A slideshow describing the process of photosynthesis in sunflowers.
Sunflower Leaf Information - Photosynthesis And Energy Flow By Dithi Saxena On Prezi
Photosynthesis & Respiration
The world record holder for giant cucumbers is Alf Cobb. Unbelievably, at the time of writing this book, he is 93 and getting ready for his fourth consecutive world record attempt. Alf is almost deaf, but he knows how to grow cucumbers. His heaviest to date is 27 lb (12.3 kg), and his longest is 36" (91.4 cm).
His method of growing is straight forward and not complicated. The key is doing the right things at the right time. Alf rises at 5 am and waters his crops from water pumped from a well. His garden is only 100' away from a river. His soil, which is fairly sandy, has been influenced by the flood deposits of this river.
Alf grows his cucumbers inside poly tunnels on 6" raised beds filled with sandy, loam, garden soil, peat moss, leaf mold, and manure.
The name kohlrabi is confusing because in some languages the name is almost the same as turnip, for example in Dutch where the one is koolrabi and the other koolraap. They can also look quite similar which is how the kohlrabi got its name because in German kohl means cabbage and rabi is Swiss German for turnip. The difference is that koolrabi have multiple lateral stems, meaning stems come out of all parts of the cabbage. Turnips have one stem coming out of the top of the cabbage. While the outside can be white, green or purple, the inside flesh is whitish/pale yellow. The type used for competition is a Swiss Giant cultivar named Superschmelz.
Kohlrabi rules are the same as swedes and turnips. The leaves should be cut off as near to the shoulders as possible (though some shows strangely allow a few leaves at the top). The roots may be kept on but the entire cabbage must be clean and sound.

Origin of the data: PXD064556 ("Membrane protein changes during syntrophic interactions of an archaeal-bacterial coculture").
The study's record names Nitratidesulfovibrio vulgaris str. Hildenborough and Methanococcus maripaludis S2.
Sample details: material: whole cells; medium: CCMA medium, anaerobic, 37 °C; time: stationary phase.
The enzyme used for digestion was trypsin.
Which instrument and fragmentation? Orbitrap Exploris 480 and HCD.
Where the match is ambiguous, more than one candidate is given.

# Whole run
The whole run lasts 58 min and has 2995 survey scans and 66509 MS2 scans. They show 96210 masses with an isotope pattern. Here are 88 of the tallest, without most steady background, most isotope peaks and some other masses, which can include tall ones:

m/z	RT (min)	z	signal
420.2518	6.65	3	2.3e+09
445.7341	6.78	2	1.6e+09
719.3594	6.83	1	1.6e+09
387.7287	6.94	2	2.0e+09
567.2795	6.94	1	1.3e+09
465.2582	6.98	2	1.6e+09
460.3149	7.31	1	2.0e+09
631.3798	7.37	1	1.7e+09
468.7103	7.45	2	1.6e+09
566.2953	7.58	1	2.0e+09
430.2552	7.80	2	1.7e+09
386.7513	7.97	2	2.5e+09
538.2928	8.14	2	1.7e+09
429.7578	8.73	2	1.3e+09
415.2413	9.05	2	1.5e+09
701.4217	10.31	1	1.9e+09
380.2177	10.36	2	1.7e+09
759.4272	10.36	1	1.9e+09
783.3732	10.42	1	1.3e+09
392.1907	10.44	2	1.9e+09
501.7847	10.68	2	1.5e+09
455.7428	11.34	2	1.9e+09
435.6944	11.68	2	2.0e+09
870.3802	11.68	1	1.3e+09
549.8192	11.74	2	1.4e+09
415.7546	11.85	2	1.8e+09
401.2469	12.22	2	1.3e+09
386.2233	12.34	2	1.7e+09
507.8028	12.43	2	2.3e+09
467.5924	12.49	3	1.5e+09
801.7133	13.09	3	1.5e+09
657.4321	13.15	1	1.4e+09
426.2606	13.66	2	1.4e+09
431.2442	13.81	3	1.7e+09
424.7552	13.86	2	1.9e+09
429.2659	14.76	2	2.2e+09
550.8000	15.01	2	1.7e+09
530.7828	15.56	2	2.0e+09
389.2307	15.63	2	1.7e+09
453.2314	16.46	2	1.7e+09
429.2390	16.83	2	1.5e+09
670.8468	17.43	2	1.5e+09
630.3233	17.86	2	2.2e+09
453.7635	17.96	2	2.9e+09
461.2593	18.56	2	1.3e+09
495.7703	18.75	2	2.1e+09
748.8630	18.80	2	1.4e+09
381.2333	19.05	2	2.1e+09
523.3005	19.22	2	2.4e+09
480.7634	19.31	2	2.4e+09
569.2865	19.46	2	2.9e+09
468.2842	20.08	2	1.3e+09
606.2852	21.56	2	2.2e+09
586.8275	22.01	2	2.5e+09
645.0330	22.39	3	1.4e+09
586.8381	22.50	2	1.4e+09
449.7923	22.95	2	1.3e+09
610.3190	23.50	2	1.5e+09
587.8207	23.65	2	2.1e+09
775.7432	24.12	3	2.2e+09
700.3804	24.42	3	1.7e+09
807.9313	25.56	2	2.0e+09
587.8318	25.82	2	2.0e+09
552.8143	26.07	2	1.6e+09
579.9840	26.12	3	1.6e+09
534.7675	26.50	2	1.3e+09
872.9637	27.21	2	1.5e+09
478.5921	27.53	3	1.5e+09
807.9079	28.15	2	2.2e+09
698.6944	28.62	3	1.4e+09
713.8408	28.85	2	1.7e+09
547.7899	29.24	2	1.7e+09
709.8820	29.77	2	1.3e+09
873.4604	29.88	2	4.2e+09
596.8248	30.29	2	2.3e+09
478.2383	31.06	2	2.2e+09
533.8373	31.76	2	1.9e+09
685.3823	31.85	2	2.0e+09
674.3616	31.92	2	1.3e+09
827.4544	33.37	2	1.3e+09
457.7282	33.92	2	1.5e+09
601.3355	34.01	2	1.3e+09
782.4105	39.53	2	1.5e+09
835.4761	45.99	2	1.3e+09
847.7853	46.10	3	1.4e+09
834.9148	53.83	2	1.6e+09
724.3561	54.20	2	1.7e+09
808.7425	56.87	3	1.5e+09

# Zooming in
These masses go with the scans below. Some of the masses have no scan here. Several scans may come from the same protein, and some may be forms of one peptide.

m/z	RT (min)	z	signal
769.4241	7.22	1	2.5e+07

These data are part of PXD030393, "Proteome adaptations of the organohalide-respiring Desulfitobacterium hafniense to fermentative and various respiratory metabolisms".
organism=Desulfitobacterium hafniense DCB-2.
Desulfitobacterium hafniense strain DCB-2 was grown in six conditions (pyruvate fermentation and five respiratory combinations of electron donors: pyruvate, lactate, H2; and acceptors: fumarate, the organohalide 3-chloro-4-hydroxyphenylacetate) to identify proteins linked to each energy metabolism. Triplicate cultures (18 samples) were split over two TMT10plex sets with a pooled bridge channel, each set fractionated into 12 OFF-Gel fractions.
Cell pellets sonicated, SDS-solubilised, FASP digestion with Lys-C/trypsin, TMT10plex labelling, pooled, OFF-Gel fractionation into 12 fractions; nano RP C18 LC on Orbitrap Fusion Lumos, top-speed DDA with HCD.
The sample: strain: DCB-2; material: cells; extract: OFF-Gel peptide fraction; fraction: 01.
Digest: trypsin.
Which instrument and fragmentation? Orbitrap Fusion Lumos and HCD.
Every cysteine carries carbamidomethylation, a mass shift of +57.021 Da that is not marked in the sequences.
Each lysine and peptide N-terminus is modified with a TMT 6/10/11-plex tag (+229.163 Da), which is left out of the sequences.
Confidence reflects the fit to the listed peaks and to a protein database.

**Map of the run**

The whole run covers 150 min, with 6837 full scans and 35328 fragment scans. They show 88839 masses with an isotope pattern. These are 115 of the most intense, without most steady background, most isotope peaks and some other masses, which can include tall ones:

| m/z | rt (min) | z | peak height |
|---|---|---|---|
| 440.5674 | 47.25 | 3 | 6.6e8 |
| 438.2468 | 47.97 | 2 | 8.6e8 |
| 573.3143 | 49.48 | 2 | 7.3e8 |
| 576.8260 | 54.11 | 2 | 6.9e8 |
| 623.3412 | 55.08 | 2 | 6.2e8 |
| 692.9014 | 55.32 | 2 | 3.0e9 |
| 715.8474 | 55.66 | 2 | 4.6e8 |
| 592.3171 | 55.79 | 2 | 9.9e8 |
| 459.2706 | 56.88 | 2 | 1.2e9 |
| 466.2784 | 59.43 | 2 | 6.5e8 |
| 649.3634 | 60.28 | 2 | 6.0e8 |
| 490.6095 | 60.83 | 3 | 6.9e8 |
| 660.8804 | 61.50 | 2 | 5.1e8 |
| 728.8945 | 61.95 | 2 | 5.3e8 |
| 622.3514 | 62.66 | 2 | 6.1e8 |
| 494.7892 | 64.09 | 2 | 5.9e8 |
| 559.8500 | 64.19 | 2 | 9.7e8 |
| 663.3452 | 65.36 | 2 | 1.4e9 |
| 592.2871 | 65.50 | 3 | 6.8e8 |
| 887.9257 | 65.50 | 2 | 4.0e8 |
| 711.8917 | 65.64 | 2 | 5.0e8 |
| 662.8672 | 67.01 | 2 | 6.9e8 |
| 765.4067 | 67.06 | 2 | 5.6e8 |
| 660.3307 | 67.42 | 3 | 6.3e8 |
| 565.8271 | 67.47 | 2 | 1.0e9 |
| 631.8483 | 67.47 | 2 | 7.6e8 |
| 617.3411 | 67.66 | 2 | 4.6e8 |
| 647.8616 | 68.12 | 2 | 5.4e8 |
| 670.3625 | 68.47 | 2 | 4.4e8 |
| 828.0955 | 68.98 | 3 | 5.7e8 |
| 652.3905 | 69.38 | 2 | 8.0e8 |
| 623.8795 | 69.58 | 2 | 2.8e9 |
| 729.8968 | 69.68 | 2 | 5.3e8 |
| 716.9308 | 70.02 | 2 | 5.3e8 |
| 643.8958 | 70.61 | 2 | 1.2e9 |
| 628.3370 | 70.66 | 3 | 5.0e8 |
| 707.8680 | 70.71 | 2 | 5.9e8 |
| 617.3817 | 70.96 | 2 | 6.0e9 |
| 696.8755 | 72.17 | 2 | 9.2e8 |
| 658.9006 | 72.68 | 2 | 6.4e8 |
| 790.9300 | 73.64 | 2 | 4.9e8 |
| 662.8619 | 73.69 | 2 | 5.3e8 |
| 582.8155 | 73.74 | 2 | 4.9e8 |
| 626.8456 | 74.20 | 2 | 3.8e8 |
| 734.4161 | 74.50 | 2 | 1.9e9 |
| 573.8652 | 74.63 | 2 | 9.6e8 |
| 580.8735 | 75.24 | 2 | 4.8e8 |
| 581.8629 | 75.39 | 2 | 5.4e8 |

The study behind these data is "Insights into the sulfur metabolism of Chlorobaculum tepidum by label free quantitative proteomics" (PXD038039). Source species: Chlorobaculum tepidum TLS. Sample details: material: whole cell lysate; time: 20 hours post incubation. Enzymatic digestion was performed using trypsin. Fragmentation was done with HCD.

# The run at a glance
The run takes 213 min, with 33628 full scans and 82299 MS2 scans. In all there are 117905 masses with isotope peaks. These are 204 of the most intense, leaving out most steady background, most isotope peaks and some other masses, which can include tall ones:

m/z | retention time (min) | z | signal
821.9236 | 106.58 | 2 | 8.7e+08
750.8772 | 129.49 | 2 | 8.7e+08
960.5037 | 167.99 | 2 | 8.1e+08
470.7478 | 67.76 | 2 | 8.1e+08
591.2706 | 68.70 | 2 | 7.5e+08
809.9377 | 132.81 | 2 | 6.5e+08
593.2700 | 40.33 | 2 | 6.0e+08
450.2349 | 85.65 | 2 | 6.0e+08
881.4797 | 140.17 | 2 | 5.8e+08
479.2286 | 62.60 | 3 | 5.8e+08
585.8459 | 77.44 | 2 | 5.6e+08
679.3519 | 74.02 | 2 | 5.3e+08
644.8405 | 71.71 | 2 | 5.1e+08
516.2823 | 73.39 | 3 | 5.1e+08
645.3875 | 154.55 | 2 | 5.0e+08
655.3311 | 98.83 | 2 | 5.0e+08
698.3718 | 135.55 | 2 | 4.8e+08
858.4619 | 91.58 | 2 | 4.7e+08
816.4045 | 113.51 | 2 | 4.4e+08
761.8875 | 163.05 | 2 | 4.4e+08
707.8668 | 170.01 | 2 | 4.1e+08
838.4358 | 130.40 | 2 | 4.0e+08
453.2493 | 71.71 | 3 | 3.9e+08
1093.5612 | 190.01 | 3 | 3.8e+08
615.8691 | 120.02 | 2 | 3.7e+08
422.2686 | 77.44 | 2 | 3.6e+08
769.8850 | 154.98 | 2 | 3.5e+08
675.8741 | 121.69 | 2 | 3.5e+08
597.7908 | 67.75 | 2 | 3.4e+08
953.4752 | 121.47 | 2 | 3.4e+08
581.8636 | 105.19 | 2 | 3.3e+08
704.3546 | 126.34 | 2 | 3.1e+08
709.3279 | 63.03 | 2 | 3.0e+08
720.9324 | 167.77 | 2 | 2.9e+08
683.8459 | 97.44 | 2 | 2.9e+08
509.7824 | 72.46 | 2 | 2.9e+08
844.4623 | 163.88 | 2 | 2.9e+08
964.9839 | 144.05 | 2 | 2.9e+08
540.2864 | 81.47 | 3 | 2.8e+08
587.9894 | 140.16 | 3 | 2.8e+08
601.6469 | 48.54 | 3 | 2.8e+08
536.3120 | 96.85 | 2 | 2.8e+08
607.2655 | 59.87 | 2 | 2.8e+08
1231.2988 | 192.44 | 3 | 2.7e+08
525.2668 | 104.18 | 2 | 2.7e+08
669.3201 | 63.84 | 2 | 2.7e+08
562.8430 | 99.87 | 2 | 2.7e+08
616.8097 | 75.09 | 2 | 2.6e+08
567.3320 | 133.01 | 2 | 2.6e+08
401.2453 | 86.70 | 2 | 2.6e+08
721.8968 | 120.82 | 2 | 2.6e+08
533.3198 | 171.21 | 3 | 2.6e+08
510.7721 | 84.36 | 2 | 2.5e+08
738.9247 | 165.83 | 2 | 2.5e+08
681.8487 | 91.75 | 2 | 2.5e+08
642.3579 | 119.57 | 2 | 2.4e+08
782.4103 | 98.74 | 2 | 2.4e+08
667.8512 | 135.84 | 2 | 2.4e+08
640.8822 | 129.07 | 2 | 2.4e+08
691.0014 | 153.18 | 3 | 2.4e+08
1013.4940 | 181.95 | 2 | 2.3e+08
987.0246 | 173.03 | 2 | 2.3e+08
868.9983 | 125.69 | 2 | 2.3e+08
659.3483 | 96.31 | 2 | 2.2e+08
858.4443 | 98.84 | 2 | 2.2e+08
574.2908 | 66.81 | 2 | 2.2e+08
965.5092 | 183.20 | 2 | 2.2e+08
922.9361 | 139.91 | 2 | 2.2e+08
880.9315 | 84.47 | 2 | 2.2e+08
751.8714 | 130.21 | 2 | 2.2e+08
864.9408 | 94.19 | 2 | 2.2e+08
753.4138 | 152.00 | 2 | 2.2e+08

The Superschmelz cultivar has a tendancy under certain unknown conditions to produce multiple cabbages (known as pups) on one plant.
Alternative Field Crops Manual: Sunflowers - …
Whole books have or could be written on each extreme category of growing covered in this book, but the summary format presented here still contains all the requirements for success in growing and competing. Applying the instructions will have you well on your way to neighborhood bragging rights – and city, state, country, and world records.
Millions of gardeners have discovered that the joy of growing World Class Giant Vegetables lies in the fact that anyone with just rudimentary gardening experience can compete – and do they ever! As my good friend, and world record holder, Ron Wallace once said, "Don's books reveal the secret methods used by competitive growers, thereby leveling the playing field for everyone."